|Most recent IBA monitoring assessment|
|Year of assessment||Threat score (pressure)||Condition score (state)||Action score (response)|
|For more information about IBA monitoring please click here|
The area consists of the National Park (1,740,000 ha) and adjacent buffer zones of Ouandjia–Vakaga and Aouk–Aoukalé Faunal Reserves (480,000 ha and 330,000 ha, respectively). The park is mainly Sudan–Guinea Savanna woodland, on relatively flat ground and is located in the north-east of the country, where the western edge of the Aouk–Aoukalé Faunal Reserve abuts the international border with Chad. Dominant trees include Terminalia spp., Isoberlinia doka and Anogeissus sp. Along watercourses there is a narrow riparian forest/thicket community, which broadens out in places and even spreads as dryland forest on higher ground. This is of considerable interest, containing as it does a number of southern Guinea–Congo forest species. The low-lying northern part contains extensive flood-plains.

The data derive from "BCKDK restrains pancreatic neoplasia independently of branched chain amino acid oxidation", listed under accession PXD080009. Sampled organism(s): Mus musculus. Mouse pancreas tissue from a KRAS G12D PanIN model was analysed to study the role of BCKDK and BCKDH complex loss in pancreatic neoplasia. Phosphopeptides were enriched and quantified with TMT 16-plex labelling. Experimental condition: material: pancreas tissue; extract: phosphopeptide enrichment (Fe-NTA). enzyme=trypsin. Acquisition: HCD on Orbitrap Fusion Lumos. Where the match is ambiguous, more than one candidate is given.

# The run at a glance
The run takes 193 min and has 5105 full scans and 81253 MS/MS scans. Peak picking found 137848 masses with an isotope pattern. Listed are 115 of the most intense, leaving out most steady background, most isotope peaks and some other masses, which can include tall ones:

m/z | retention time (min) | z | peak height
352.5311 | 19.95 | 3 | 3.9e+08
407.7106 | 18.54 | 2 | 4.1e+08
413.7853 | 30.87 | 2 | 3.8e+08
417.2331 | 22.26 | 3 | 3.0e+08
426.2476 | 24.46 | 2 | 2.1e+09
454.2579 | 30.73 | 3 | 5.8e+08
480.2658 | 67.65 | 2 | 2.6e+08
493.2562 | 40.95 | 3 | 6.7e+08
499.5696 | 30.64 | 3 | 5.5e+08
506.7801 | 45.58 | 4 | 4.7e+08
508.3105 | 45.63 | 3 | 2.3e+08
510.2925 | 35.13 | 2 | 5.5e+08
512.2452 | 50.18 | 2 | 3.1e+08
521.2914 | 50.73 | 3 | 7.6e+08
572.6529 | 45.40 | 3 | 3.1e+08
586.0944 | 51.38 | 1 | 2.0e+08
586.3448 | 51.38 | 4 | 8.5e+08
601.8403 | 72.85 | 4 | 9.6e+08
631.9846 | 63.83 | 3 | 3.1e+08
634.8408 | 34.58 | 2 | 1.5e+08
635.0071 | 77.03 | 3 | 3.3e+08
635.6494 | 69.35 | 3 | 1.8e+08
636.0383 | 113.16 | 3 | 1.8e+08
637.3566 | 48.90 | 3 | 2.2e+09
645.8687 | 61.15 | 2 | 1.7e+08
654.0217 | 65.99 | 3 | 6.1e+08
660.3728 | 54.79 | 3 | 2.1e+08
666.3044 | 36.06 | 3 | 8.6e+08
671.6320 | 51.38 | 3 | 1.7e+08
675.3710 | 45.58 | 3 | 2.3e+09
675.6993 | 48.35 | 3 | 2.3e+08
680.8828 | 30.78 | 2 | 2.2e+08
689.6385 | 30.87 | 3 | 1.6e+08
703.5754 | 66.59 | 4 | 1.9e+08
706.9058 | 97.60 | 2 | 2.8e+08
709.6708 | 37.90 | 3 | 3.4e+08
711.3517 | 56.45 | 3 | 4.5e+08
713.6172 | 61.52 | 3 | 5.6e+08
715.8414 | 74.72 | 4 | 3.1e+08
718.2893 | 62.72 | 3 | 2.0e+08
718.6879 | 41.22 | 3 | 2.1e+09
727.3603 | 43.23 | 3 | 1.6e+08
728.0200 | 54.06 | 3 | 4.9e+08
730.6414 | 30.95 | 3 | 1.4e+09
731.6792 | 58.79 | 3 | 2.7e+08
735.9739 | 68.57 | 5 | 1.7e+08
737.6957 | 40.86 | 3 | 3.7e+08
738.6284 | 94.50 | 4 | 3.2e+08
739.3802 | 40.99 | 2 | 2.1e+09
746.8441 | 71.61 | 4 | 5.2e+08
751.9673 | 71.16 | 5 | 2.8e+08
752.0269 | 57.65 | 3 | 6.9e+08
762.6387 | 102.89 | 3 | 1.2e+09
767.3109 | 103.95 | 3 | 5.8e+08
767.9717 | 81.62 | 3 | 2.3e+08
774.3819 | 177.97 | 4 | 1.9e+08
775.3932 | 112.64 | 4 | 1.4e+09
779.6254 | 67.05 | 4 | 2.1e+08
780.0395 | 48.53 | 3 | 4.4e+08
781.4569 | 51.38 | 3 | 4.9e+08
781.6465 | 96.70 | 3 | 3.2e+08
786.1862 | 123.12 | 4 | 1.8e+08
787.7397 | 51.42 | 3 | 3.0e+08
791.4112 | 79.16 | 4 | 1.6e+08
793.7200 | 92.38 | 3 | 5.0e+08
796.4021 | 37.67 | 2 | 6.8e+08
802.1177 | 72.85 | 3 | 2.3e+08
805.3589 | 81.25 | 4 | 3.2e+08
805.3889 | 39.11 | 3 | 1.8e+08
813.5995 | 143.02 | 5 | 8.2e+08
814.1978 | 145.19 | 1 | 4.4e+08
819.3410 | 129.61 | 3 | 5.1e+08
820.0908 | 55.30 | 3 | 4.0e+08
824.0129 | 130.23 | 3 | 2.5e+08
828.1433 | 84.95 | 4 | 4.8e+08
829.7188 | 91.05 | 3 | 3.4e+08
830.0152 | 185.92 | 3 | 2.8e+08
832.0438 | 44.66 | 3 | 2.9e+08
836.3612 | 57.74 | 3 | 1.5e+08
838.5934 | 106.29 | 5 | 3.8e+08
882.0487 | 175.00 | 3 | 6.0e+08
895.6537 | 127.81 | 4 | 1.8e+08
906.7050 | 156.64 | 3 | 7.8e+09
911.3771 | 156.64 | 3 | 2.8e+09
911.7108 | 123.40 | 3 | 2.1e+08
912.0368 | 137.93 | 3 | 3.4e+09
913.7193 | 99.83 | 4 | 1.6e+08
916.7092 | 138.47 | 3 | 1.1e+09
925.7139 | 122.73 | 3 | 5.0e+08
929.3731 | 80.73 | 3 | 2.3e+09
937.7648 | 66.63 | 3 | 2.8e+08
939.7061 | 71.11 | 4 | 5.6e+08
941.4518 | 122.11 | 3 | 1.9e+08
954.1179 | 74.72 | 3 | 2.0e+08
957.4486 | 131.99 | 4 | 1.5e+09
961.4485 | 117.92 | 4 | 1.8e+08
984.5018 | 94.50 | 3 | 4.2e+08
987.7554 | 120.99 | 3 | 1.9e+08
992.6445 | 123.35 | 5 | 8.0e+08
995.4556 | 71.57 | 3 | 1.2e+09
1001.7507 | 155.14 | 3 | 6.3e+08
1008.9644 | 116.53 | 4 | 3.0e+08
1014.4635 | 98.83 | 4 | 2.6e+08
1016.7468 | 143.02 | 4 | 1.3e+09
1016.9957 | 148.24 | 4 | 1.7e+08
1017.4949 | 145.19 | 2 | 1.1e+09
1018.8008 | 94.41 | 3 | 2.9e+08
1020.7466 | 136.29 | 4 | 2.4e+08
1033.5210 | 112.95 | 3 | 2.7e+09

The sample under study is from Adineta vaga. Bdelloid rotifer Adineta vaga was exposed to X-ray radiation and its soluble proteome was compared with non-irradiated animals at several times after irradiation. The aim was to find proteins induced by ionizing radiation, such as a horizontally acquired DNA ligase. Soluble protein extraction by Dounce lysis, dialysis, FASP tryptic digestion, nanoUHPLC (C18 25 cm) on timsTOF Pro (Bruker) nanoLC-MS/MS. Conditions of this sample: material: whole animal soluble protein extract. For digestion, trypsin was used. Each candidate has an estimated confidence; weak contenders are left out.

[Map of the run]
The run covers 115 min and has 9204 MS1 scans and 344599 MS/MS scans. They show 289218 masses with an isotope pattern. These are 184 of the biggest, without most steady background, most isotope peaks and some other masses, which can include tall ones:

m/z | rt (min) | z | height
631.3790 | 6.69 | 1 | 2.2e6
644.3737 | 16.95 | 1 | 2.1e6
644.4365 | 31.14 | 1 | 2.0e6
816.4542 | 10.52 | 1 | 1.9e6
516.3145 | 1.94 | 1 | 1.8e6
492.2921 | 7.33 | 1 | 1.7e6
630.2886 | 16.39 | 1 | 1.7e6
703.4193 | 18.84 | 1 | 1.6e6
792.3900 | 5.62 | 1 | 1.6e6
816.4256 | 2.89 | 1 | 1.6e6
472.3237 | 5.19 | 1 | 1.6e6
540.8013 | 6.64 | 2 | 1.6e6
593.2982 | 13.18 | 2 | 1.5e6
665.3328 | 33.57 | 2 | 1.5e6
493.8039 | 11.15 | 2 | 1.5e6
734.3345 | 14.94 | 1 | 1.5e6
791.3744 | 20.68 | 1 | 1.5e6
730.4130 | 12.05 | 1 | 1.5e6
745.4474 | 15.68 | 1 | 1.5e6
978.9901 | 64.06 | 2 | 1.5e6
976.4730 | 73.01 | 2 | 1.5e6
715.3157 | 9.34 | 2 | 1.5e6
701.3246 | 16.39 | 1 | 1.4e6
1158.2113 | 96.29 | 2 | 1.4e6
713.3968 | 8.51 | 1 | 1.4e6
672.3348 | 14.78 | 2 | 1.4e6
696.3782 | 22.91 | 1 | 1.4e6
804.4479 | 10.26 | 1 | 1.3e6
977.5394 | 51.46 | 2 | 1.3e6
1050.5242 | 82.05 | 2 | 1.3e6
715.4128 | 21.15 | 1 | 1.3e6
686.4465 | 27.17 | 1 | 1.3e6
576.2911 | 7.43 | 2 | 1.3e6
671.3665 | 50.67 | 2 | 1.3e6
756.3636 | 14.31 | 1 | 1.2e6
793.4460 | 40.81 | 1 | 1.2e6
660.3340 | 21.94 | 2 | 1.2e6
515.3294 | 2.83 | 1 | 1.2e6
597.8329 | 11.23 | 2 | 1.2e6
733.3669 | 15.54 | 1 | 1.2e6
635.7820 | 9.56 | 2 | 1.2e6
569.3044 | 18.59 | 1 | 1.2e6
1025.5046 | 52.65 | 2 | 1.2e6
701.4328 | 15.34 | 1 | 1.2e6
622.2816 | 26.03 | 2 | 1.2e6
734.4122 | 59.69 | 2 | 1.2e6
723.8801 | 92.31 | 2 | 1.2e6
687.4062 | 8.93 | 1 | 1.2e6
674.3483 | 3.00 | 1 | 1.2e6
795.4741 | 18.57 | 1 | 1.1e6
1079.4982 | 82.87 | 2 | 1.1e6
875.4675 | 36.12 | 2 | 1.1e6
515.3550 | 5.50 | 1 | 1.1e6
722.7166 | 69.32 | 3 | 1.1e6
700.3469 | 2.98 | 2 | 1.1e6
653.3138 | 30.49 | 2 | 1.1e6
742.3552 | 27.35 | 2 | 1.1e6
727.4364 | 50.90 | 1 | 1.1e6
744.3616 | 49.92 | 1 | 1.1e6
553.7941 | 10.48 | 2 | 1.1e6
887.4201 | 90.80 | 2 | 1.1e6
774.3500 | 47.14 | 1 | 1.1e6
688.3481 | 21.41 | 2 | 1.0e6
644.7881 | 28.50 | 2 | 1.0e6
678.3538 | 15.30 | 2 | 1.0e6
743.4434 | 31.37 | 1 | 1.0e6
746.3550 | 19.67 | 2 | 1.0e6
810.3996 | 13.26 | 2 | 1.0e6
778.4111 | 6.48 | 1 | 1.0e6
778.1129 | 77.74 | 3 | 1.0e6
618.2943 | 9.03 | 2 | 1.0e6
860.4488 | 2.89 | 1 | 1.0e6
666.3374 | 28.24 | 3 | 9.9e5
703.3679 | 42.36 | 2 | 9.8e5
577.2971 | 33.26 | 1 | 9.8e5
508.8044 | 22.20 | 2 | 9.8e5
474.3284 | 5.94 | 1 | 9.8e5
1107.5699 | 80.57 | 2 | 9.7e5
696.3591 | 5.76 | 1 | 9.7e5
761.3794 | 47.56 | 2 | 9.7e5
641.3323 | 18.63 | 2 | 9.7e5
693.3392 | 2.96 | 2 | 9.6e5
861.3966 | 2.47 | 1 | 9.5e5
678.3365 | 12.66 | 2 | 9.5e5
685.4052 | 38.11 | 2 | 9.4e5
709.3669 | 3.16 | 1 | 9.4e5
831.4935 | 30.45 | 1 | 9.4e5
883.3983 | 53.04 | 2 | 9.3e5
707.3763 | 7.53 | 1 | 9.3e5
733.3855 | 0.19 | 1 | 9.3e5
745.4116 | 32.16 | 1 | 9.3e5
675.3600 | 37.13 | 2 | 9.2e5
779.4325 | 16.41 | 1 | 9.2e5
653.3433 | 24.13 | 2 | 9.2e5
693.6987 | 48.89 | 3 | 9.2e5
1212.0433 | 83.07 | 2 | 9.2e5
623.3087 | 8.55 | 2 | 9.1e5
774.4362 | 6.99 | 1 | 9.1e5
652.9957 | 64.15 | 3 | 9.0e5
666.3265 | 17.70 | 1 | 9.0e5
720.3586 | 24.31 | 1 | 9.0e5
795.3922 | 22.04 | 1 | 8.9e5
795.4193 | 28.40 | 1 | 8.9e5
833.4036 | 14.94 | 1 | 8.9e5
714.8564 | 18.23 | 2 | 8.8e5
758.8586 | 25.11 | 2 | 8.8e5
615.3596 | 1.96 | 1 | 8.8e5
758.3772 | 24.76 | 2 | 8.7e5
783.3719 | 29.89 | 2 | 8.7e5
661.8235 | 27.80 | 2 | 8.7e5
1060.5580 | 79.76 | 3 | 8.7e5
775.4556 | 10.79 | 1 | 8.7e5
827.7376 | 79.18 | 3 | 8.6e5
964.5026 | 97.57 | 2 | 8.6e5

See Box and Table 3 for key species. Some 418 species are recorded from the area, of which 307 certainly or probably breed. Species of global conservation concern that have been reported are Balaeniceps rex, Circus macrourus, Falco naumanni and Glareola nordmanni. Balaeniceps rex may now be no more than a rare visitor (if it were ever otherwise), in view of the drought and lack of modern sightings. In addition to the IBA’s importance for its Sudan–Guinea Savanna biome avifauna, it also holds, at the northernmost distribution limit of some, 15 species of the Guinea–Congo Forests biome (A05; see Table 3). In addition, one Sahel biome species (A03), Ardeotis arabs, also occurs. The site is the only known IBA in the country for no fewer than 35 species.
Non-bird biodiversity: The area is important for a number of mammal species including Panthera leo (VU), Acinonyx jubatus (VU), Gazella rufifrons (VU) and Damaliscus lunatus (LR/cd).
BirdLife International (2019) Important Bird Areas factsheet: Manovo - Gounda - St Floris National Park complex. Downloaded from http://www.birdlife.org on 18/10/2019.